I don’t like those broad labels and accusations which have no basis in reality, at least, for me. Perhaps I’m an egalitarian because I’ve seen it in God’s Word after years of struggling with the idea and after years of seeing abuses in the church and in our seminaries. At any rate, if the hierarchalist is willing to get to know me a little better as a person before making up one’s mind about me, I am willing to get to know him or her as well.
I should be clear here that I believe that the writer refers to other kinds of abuse (i.e., non-spousal) when he uses the term "abuse" in the above quote. His point is simply trying to keep an open mind, and trying to get past the knee-jerk labels. I have attempted to be as fair in my own dealings with "complementarians" (I think few people would call themselves "hierarchalists," and so I avoid that term), no doubt with varying degrees of success. I don't really expect to "convert" too many such people from interpretive views they've held for most of their lives (in most cases). But if I can at least convince them that I'm not exercising a "rebellious streak," then at least we can agree to disagree with intellectual integrity.
And that's really my point: there are some serious issues to be discussed, and I'm not foolish enough to think that everyone will agree on such substantive issues. But if we can at least avoid the accusations and accept that there's an honest attempt to follow God's will, maybe we can work together to reach some solutions.

2 comments:

  1. Your points are well taken when you said: "But if we can at least avoid the accusations and accept that there's an honest attempt to follow God's will, maybe we can work together to reach some solutions."

    This weekend I spent some time conversing with a Pastor who is a complementarian. I walked him through several questions that allowed him to see the harsh conclusions that complementarians are forced to come to. Here is how I did it:

    1. I asked him if there is a law of God that forbids a woman from teaching the bible to men. He said yes.

    2. I asked him if a woman disobeys this "law" and continues to teach the bible to men if that would be practicing sin. He said yes.

    3. I asked him if I disobey God's "law" against teaching the bible to men and continue on in unrepentantance at the time of my death, would I go to hell. He said yes.

    This is why complementarians and egalitarians cannot agree to disagree. If complementarians would not judge their sisters in Christ of sin, then it would be much easier for them to accept these sisters in Christ. If they continue to assert that there is a "law" against women's teaching men (plural) when 1 Timothy 2:12 does not qualify as a universal prohibition against godly women teaching correct doctrine to men, then compelementarians will never be able to accept women using their God-given gift of teaching for the benefit of men. Instead men will have to forced to leave so a woman can teach without sin. Because of this faulty tradition within the complementarian camp, I recently did a talk at a convention of former Jehovah's Witnesses that exposed the faulty tradition of the restrictions against women that exist both in the cults and in Christianity. I should have a link to my talk at my blog site located at http://www.strivetoenter.com/wim by the end of the day. I think there are a lot of things brought out in the talk that many in the Church have never before considered.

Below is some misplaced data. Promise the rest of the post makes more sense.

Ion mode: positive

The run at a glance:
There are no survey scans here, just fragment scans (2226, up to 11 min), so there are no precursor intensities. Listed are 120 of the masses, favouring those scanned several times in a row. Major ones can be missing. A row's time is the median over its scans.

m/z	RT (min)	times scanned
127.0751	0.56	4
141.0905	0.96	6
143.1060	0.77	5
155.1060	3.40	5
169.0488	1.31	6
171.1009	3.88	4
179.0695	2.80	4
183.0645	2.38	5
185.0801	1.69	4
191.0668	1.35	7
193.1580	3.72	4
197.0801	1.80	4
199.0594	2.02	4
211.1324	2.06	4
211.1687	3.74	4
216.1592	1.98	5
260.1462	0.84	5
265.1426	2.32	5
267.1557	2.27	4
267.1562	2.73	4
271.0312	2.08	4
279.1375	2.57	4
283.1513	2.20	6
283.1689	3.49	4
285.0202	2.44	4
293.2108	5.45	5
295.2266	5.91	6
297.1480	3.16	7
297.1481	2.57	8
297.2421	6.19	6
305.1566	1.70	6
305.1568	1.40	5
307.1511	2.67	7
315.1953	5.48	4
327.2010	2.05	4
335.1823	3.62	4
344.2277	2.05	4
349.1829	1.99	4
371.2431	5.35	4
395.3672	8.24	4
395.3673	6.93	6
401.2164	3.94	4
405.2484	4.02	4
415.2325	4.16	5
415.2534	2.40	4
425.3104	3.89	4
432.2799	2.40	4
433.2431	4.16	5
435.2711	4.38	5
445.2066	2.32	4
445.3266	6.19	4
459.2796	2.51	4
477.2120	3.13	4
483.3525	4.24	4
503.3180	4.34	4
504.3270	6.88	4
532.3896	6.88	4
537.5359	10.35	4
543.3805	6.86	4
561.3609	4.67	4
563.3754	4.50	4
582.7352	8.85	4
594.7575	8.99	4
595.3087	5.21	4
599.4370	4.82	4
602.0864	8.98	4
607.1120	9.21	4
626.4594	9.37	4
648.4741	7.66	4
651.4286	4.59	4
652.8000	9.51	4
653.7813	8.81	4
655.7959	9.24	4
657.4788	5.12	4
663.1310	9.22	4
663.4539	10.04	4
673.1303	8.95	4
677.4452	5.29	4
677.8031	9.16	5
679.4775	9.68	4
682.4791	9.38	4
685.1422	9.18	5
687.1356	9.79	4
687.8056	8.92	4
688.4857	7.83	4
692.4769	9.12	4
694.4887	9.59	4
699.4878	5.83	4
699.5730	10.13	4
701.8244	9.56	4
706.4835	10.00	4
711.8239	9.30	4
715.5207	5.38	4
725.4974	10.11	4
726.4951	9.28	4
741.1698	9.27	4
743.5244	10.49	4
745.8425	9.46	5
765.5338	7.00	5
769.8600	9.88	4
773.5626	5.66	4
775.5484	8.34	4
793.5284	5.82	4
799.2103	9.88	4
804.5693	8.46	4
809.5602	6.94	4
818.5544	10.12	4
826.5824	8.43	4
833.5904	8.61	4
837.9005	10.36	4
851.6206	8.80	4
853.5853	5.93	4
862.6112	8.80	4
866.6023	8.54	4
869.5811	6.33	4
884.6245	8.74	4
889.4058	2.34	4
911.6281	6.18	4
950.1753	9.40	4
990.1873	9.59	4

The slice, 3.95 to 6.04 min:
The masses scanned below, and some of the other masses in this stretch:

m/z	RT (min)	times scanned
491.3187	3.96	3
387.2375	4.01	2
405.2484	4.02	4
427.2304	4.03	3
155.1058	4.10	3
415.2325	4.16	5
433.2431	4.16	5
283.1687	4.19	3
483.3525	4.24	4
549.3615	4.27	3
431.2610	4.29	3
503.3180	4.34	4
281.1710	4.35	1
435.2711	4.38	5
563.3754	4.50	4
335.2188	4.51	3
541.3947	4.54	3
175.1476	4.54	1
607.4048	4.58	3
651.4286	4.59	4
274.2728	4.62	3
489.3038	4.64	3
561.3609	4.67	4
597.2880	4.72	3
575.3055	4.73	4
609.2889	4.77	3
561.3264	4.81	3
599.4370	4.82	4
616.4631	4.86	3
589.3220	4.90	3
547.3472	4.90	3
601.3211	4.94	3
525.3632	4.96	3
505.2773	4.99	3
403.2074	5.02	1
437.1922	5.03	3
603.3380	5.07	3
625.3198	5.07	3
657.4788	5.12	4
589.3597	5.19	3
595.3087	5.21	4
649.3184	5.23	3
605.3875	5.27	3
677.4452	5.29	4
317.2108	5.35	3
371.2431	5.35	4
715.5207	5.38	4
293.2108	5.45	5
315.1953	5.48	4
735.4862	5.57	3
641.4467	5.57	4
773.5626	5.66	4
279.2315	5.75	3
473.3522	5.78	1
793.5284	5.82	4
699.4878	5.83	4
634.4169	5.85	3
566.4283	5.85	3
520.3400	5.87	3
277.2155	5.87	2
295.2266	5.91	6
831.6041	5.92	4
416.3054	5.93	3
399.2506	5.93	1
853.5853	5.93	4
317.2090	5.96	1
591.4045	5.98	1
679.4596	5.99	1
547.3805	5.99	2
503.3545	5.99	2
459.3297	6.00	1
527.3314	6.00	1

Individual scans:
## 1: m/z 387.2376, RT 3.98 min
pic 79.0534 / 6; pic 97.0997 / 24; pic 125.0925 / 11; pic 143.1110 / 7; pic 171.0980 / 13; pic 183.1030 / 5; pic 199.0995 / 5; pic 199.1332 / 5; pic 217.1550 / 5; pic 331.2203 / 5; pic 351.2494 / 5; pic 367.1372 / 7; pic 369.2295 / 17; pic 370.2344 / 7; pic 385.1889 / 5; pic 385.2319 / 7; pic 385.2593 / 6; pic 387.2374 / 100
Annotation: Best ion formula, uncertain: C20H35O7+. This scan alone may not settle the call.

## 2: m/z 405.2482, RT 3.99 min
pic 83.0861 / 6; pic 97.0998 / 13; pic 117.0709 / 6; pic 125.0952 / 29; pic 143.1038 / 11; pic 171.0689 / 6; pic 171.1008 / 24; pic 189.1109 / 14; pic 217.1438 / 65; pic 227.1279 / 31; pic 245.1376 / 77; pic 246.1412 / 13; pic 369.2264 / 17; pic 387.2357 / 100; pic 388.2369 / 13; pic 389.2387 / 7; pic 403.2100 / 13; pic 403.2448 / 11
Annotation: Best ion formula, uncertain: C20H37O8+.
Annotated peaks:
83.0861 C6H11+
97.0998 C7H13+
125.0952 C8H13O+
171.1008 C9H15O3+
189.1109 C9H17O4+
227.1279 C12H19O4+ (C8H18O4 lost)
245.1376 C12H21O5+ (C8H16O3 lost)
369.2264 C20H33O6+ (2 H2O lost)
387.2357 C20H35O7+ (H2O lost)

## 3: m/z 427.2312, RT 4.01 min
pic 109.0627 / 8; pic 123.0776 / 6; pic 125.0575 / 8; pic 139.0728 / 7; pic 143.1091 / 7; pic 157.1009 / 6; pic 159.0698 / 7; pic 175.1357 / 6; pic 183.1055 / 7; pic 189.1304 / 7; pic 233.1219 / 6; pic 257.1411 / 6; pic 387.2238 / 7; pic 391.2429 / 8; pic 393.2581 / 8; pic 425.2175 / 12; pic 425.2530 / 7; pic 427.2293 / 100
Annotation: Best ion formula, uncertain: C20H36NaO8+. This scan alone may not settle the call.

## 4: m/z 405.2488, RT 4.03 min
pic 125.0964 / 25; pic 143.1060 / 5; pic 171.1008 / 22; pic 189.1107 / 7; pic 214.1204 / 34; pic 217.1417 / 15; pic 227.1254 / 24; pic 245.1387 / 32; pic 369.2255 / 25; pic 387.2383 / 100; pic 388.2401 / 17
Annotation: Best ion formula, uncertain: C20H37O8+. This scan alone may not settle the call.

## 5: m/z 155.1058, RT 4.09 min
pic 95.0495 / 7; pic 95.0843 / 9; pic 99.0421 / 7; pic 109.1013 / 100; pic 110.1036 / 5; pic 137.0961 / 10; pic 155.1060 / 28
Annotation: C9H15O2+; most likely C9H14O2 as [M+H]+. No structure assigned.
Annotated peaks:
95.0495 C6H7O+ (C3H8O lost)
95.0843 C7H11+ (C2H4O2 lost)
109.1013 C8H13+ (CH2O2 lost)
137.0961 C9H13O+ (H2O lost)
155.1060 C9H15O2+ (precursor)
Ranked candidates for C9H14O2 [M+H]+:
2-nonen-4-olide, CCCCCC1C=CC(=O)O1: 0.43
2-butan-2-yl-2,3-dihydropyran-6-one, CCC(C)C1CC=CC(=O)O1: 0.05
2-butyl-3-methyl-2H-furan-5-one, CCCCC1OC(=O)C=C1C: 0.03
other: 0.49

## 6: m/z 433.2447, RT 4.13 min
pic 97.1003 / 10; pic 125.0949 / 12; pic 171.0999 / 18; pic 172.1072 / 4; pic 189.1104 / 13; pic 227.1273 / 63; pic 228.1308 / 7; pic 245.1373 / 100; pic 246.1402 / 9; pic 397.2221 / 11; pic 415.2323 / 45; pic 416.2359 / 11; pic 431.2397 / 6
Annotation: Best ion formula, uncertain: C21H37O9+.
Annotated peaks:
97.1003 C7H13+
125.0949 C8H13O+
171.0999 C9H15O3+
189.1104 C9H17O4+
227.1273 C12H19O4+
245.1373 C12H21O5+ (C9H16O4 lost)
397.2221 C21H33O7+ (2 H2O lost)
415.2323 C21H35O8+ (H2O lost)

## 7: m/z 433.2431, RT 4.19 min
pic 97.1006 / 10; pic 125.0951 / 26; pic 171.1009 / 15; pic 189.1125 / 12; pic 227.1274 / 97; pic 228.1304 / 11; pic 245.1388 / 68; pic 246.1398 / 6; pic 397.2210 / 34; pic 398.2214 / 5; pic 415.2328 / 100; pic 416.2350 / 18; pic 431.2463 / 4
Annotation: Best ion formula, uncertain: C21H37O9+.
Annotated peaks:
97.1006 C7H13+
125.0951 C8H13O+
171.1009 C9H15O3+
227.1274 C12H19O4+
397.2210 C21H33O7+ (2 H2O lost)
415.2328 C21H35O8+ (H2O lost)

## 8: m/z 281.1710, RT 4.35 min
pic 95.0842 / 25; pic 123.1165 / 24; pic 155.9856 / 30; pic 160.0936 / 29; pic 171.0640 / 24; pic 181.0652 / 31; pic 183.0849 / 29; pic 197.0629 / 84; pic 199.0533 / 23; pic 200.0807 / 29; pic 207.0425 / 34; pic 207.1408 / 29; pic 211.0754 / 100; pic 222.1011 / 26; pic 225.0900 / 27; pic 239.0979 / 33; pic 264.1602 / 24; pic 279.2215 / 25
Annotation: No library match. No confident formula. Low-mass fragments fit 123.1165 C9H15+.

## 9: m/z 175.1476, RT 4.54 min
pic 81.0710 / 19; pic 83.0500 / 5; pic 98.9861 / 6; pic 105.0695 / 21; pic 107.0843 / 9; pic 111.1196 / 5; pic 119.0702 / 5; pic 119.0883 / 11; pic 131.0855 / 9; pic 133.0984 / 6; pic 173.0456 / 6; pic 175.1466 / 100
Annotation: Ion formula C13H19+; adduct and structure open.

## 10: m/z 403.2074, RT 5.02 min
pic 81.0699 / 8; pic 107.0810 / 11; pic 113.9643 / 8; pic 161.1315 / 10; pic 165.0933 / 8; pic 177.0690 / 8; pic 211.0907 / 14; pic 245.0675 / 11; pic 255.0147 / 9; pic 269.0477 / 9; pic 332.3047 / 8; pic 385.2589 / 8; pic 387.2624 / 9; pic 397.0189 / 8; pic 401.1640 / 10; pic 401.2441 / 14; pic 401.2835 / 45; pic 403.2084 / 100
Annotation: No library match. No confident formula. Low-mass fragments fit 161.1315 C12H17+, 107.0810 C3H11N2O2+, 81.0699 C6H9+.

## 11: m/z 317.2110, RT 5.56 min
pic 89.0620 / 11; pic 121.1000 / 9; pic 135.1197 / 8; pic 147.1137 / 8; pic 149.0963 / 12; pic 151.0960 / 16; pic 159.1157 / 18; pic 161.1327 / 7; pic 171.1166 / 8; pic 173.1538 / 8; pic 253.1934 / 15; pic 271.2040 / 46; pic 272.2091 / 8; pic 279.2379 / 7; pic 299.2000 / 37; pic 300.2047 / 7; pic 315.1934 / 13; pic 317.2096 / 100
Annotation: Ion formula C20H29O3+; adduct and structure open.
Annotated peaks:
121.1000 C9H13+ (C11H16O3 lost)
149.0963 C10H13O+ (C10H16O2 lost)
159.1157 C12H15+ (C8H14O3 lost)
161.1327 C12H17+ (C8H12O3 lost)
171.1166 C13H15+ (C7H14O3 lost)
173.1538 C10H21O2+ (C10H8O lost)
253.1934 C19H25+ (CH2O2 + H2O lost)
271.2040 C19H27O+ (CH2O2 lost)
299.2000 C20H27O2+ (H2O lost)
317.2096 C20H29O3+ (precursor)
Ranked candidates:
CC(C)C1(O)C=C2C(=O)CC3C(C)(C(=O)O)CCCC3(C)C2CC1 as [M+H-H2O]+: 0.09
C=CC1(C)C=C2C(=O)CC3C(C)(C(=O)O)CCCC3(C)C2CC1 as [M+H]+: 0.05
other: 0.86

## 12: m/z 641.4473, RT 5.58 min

Cheryl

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  2. Cheryl,

    Thanks for your comments. I certainly do not dispute that there are many complementarians who hold such harsh views. However, it is my belief that not all who adopt the "complementarian" label think the same way. Some are open to dialogue. Some can accept that people of faith can hold differing interpretations of the same Bible, while honestly trying to seek God.

    Of course, the differences between my own attitude and that of the pastor you describe go beyond just our theology on women in ministry. I do not believe that we are saved by our ability to keep the law, but by the saving grace of Christ. Christ's death covers all our sins: past, present, and future. Although I do think that we may be in trouble if we persistently choose to disobey God (an indication that we may not be "in Christ" in the first place), I believe that we are not saved by the "rightness" of our theology. If a person honestly believes that the Bible does not teach that a woman can not teach, how can it be "disobedience" for that woman to teach if she does so out of a firm conviction that it is God's call for her to do so, and she finds this conviction backed up by her honest study of the Bible?

    I grieve that there are indeed those who would sooner leave a church entirely rather than be taught by a woman. But I am thankful for those with whom dialogue is possible, and will continue to seek such.

    However, while I continue to assert that I believe that my complementarian friends are in error, if I do so with the same intransigent attitude that so many of them use upon us, growth becomes impossible.

    One area at which I think we have room for dialogue is indeed the matter of spousal abuse. We are (generally) in agreement that such abuse is sin. We need to dialogue as to how we can proactively work against such abuse, rather than giving the barest of lip-service to its sinfulness. This is an area that I think complementarians have thus far failed, and I would hope that they themselves see this as a real problem, even as they may not agree (at first) with the egalitarian attitudes toward solutions.